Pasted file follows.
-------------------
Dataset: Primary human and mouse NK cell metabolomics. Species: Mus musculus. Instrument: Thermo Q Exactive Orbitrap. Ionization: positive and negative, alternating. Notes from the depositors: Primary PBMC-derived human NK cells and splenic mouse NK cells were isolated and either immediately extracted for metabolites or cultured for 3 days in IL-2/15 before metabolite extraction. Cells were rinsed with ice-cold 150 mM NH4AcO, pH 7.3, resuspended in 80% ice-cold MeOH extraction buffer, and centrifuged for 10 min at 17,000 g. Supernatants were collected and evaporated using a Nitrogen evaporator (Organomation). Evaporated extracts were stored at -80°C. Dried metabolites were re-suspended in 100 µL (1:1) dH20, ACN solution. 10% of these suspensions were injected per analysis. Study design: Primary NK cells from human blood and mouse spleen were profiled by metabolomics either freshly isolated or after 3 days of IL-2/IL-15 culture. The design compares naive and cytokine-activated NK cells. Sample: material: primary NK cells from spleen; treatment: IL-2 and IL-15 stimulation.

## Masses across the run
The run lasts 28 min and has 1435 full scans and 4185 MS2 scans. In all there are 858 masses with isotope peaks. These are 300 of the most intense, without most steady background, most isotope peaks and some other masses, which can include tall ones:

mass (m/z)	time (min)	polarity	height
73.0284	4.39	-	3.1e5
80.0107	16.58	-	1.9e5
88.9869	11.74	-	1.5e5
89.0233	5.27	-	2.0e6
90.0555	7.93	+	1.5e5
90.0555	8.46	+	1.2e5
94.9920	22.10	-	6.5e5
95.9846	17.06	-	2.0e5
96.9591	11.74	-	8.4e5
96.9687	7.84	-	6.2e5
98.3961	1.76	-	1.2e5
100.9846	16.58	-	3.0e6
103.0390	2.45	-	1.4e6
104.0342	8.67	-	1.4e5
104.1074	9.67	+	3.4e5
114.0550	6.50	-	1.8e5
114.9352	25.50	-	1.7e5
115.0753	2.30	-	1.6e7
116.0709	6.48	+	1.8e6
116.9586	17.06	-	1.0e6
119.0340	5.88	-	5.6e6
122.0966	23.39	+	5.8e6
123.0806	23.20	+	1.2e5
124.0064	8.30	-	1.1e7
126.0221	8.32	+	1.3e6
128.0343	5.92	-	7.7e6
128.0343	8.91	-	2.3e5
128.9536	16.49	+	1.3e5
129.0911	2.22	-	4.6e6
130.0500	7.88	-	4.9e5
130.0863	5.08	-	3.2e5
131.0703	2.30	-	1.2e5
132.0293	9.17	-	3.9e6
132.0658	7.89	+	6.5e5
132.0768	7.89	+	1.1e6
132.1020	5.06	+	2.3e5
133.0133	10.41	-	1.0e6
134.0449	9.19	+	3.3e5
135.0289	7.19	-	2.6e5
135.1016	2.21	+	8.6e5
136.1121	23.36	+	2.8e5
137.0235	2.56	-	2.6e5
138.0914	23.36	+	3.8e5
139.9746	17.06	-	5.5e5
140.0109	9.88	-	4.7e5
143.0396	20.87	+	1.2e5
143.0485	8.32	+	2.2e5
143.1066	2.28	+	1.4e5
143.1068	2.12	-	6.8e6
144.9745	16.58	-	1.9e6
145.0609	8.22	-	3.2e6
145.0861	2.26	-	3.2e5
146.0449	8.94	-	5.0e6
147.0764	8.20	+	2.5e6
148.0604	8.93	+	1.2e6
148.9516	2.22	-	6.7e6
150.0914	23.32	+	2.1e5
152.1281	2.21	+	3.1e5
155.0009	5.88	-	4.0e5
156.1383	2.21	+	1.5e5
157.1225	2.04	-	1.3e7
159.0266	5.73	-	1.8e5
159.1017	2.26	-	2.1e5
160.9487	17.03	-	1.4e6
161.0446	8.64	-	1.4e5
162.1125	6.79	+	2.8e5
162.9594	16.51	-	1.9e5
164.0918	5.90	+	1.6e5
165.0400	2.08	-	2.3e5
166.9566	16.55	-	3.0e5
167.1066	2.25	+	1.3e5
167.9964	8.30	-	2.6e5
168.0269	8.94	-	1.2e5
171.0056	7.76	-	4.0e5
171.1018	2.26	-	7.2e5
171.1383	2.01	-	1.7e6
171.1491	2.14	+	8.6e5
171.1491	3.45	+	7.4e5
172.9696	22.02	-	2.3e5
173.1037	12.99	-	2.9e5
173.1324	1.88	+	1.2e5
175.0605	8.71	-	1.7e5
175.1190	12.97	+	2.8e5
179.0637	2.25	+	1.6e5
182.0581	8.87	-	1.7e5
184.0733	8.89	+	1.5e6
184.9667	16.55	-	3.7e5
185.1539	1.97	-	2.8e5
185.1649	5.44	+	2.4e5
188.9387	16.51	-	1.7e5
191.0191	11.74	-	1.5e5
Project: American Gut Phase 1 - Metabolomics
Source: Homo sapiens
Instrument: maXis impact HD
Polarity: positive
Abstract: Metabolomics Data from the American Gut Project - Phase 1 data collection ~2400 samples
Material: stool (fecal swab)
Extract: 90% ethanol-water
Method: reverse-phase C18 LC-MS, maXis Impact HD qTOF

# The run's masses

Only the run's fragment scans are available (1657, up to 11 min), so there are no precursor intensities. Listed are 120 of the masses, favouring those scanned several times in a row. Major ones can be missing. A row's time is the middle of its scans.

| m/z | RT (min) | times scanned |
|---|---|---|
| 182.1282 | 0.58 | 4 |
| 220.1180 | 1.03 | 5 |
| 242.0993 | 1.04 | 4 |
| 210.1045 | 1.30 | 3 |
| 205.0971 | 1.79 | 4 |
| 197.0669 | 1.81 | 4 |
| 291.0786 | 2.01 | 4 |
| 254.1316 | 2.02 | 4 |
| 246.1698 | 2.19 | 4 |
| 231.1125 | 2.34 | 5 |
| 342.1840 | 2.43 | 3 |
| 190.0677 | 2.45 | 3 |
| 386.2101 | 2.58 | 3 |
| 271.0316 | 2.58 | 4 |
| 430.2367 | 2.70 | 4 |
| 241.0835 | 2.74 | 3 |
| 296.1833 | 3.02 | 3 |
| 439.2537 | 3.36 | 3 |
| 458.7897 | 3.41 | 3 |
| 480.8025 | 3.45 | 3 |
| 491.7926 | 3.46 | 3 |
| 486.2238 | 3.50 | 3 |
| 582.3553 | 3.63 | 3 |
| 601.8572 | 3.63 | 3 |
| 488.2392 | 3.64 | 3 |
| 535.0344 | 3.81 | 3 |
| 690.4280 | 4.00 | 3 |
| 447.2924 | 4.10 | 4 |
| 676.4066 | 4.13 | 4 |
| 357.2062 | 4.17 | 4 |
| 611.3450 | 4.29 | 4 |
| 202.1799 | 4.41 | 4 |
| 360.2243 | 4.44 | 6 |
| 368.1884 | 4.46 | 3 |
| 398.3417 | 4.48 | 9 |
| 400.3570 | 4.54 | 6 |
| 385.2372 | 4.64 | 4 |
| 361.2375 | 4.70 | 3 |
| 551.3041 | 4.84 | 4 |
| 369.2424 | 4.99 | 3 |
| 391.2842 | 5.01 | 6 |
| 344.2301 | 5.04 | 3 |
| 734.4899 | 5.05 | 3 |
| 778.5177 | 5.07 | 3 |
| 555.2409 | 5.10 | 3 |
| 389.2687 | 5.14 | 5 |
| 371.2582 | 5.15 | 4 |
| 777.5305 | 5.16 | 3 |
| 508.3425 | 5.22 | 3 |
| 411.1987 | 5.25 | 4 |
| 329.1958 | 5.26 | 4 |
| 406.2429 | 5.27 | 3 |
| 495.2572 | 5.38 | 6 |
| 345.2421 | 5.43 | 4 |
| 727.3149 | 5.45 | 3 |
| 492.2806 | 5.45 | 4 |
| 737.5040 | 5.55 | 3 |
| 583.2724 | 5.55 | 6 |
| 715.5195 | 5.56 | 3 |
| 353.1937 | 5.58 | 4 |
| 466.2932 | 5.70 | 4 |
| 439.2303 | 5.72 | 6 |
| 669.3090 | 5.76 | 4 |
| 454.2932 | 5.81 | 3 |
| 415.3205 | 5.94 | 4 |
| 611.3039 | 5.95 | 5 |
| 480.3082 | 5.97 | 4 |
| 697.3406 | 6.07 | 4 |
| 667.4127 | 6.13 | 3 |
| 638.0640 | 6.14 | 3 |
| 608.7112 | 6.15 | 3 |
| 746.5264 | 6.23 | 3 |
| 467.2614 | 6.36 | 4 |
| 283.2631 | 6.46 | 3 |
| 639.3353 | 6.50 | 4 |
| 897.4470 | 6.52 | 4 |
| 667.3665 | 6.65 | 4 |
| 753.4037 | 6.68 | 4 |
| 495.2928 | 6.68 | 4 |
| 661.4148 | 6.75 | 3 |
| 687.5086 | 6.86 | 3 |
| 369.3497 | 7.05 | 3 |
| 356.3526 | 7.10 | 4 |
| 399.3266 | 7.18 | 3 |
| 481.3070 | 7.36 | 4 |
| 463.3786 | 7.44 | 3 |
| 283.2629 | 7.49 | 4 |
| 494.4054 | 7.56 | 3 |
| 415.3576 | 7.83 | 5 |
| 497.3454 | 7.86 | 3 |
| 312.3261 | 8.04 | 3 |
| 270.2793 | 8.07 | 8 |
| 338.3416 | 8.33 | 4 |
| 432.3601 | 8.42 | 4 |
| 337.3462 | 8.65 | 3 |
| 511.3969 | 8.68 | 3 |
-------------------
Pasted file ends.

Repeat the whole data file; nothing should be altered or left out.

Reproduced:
Dataset: Primary human and mouse NK cell metabolomics. Species: Mus musculus. Instrument: Thermo Q Exactive Orbitrap. Ionization: positive and negative, alternating. Notes from the depositors: Primary PBMC-derived human NK cells and splenic mouse NK cells were isolated and either immediately extracted for metabolites or cultured for 3 days in IL-2/15 before metabolite extraction. Cells were rinsed with ice-cold 150 mM NH4AcO, pH 7.3, resuspended in 80% ice-cold MeOH extraction buffer, and centrifuged for 10 min at 17,000 g. Supernatants were collected and evaporated using a Nitrogen evaporator (Organomation). Evaporated extracts were stored at -80°C. Dried metabolites were re-suspended in 100 µL (1:1) dH20, ACN solution. 10% of these suspensions were injected per analysis. Study design: Primary NK cells from human blood and mouse spleen were profiled by metabolomics either freshly isolated or after 3 days of IL-2/IL-15 culture. The design compares naive and cytokine-activated NK cells. Sample: material: primary NK cells from spleen; treatment: IL-2 and IL-15 stimulation.

## Masses across the run
The run lasts 28 min and has 1435 full scans and 4185 MS2 scans. In all there are 858 masses with isotope peaks. These are 300 of the most intense, without most steady background, most isotope peaks and some other masses, which can include tall ones:

mass (m/z)	time (min)	polarity	height
73.0284	4.39	-	3.1e5
80.0107	16.58	-	1.9e5
88.9869	11.74	-	1.5e5
89.0233	5.27	-	2.0e6
90.0555	7.93	+	1.5e5
90.0555	8.46	+	1.2e5
94.9920	22.10	-	6.5e5
95.9846	17.06	-	2.0e5
96.9591	11.74	-	8.4e5
96.9687	7.84	-	6.2e5
98.3961	1.76	-	1.2e5
100.9846	16.58	-	3.0e6
103.0390	2.45	-	1.4e6
104.0342	8.67	-	1.4e5
104.1074	9.67	+	3.4e5
114.0550	6.50	-	1.8e5
114.9352	25.50	-	1.7e5
115.0753	2.30	-	1.6e7
116.0709	6.48	+	1.8e6
116.9586	17.06	-	1.0e6
119.0340	5.88	-	5.6e6
122.0966	23.39	+	5.8e6
123.0806	23.20	+	1.2e5
124.0064	8.30	-	1.1e7
126.0221	8.32	+	1.3e6
128.0343	5.92	-	7.7e6
128.0343	8.91	-	2.3e5
128.9536	16.49	+	1.3e5
129.0911	2.22	-	4.6e6
130.0500	7.88	-	4.9e5
130.0863	5.08	-	3.2e5
131.0703	2.30	-	1.2e5
132.0293	9.17	-	3.9e6
132.0658	7.89	+	6.5e5
132.0768	7.89	+	1.1e6
132.1020	5.06	+	2.3e5
133.0133	10.41	-	1.0e6
134.0449	9.19	+	3.3e5
135.0289	7.19	-	2.6e5
135.1016	2.21	+	8.6e5
136.1121	23.36	+	2.8e5
137.0235	2.56	-	2.6e5
138.0914	23.36	+	3.8e5
139.9746	17.06	-	5.5e5
140.0109	9.88	-	4.7e5
143.0396	20.87	+	1.2e5
143.0485	8.32	+	2.2e5
143.1066	2.28	+	1.4e5
143.1068	2.12	-	6.8e6
144.9745	16.58	-	1.9e6
145.0609	8.22	-	3.2e6
145.0861	2.26	-	3.2e5
146.0449	8.94	-	5.0e6
147.0764	8.20	+	2.5e6
148.0604	8.93	+	1.2e6
148.9516	2.22	-	6.7e6
150.0914	23.32	+	2.1e5
152.1281	2.21	+	3.1e5
155.0009	5.88	-	4.0e5
156.1383	2.21	+	1.5e5
157.1225	2.04	-	1.3e7
159.0266	5.73	-	1.8e5
159.1017	2.26	-	2.1e5
160.9487	17.03	-	1.4e6
161.0446	8.64	-	1.4e5
162.1125	6.79	+	2.8e5
162.9594	16.51	-	1.9e5
164.0918	5.90	+	1.6e5
165.0400	2.08	-	2.3e5
166.9566	16.55	-	3.0e5
167.1066	2.25	+	1.3e5
167.9964	8.30	-	2.6e5
168.0269	8.94	-	1.2e5
171.0056	7.76	-	4.0e5
171.1018	2.26	-	7.2e5
171.1383	2.01	-	1.7e6
171.1491	2.14	+	8.6e5
171.1491	3.45	+	7.4e5
172.9696	22.02	-	2.3e5
173.1037	12.99	-	2.9e5
173.1324	1.88	+	1.2e5
175.0605	8.71	-	1.7e5
175.1190	12.97	+	2.8e5
179.0637	2.25	+	1.6e5
182.0581	8.87	-	1.7e5
184.0733	8.89	+	1.5e6
184.9667	16.55	-	3.7e5
185.1539	1.97	-	2.8e5
185.1649	5.44	+	2.4e5
188.9387	16.51	-	1.7e5
191.0191	11.74	-	1.5e5
Project: American Gut Phase 1 - Metabolomics
Source: Homo sapiens
Instrument: maXis impact HD
Polarity: positive
Abstract: Metabolomics Data from the American Gut Project - Phase 1 data collection ~2400 samples
Material: stool (fecal swab)
Extract: 90% ethanol-water
Method: reverse-phase C18 LC-MS, maXis Impact HD qTOF

# The run's masses

Only the run's fragment scans are available (1657, up to 11 min), so there are no precursor intensities. Listed are 120 of the masses, favouring those scanned several times in a row. Major ones can be missing. A row's time is the middle of its scans.

| m/z | RT (min) | times scanned |
|---|---|---|
| 182.1282 | 0.58 | 4 |
| 220.1180 | 1.03 | 5 |
| 242.0993 | 1.04 | 4 |
| 210.1045 | 1.30 | 3 |
| 205.0971 | 1.79 | 4 |
| 197.0669 | 1.81 | 4 |
| 291.0786 | 2.01 | 4 |
| 254.1316 | 2.02 | 4 |
| 246.1698 | 2.19 | 4 |
| 231.1125 | 2.34 | 5 |
| 342.1840 | 2.43 | 3 |
| 190.0677 | 2.45 | 3 |
| 386.2101 | 2.58 | 3 |
| 271.0316 | 2.58 | 4 |
| 430.2367 | 2.70 | 4 |
| 241.0835 | 2.74 | 3 |
| 296.1833 | 3.02 | 3 |
| 439.2537 | 3.36 | 3 |
| 458.7897 | 3.41 | 3 |
| 480.8025 | 3.45 | 3 |
| 491.7926 | 3.46 | 3 |
| 486.2238 | 3.50 | 3 |
| 582.3553 | 3.63 | 3 |
| 601.8572 | 3.63 | 3 |
| 488.2392 | 3.64 | 3 |
| 535.0344 | 3.81 | 3 |
| 690.4280 | 4.00 | 3 |
| 447.2924 | 4.10 | 4 |
| 676.4066 | 4.13 | 4 |
| 357.2062 | 4.17 | 4 |
| 611.3450 | 4.29 | 4 |
| 202.1799 | 4.41 | 4 |
| 360.2243 | 4.44 | 6 |
| 368.1884 | 4.46 | 3 |
| 398.3417 | 4.48 | 9 |
| 400.3570 | 4.54 | 6 |
| 385.2372 | 4.64 | 4 |
| 361.2375 | 4.70 | 3 |
| 551.3041 | 4.84 | 4 |
| 369.2424 | 4.99 | 3 |
| 391.2842 | 5.01 | 6 |
| 344.2301 | 5.04 | 3 |
| 734.4899 | 5.05 | 3 |
| 778.5177 | 5.07 | 3 |
| 555.2409 | 5.10 | 3 |
| 389.2687 | 5.14 | 5 |
| 371.2582 | 5.15 | 4 |
| 777.5305 | 5.16 | 3 |
| 508.3425 | 5.22 | 3 |
| 411.1987 | 5.25 | 4 |
| 329.1958 | 5.26 | 4 |
| 406.2429 | 5.27 | 3 |
| 495.2572 | 5.38 | 6 |
| 345.2421 | 5.43 | 4 |
| 727.3149 | 5.45 | 3 |
| 492.2806 | 5.45 | 4 |
| 737.5040 | 5.55 | 3 |
| 583.2724 | 5.55 | 6 |
| 715.5195 | 5.56 | 3 |
| 353.1937 | 5.58 | 4 |
| 466.2932 | 5.70 | 4 |
| 439.2303 | 5.72 | 6 |
| 669.3090 | 5.76 | 4 |
| 454.2932 | 5.81 | 3 |
| 415.3205 | 5.94 | 4 |
| 611.3039 | 5.95 | 5 |
| 480.3082 | 5.97 | 4 |
| 697.3406 | 6.07 | 4 |
| 667.4127 | 6.13 | 3 |
| 638.0640 | 6.14 | 3 |
| 608.7112 | 6.15 | 3 |
| 746.5264 | 6.23 | 3 |
| 467.2614 | 6.36 | 4 |
| 283.2631 | 6.46 | 3 |
| 639.3353 | 6.50 | 4 |
| 897.4470 | 6.52 | 4 |
| 667.3665 | 6.65 | 4 |
| 753.4037 | 6.68 | 4 |
| 495.2928 | 6.68 | 4 |
| 661.4148 | 6.75 | 3 |
| 687.5086 | 6.86 | 3 |
| 369.3497 | 7.05 | 3 |
| 356.3526 | 7.10 | 4 |
| 399.3266 | 7.18 | 3 |
| 481.3070 | 7.36 | 4 |
| 463.3786 | 7.44 | 3 |
| 283.2629 | 7.49 | 4 |
| 494.4054 | 7.56 | 3 |
| 415.3576 | 7.83 | 5 |
| 497.3454 | 7.86 | 3 |
| 312.3261 | 8.04 | 3 |
| 270.2793 | 8.07 | 8 |
| 338.3416 | 8.33 | 4 |
| 432.3601 | 8.42 | 4 |
| 337.3462 | 8.65 | 3 |
| 511.3969 | 8.68 | 3 |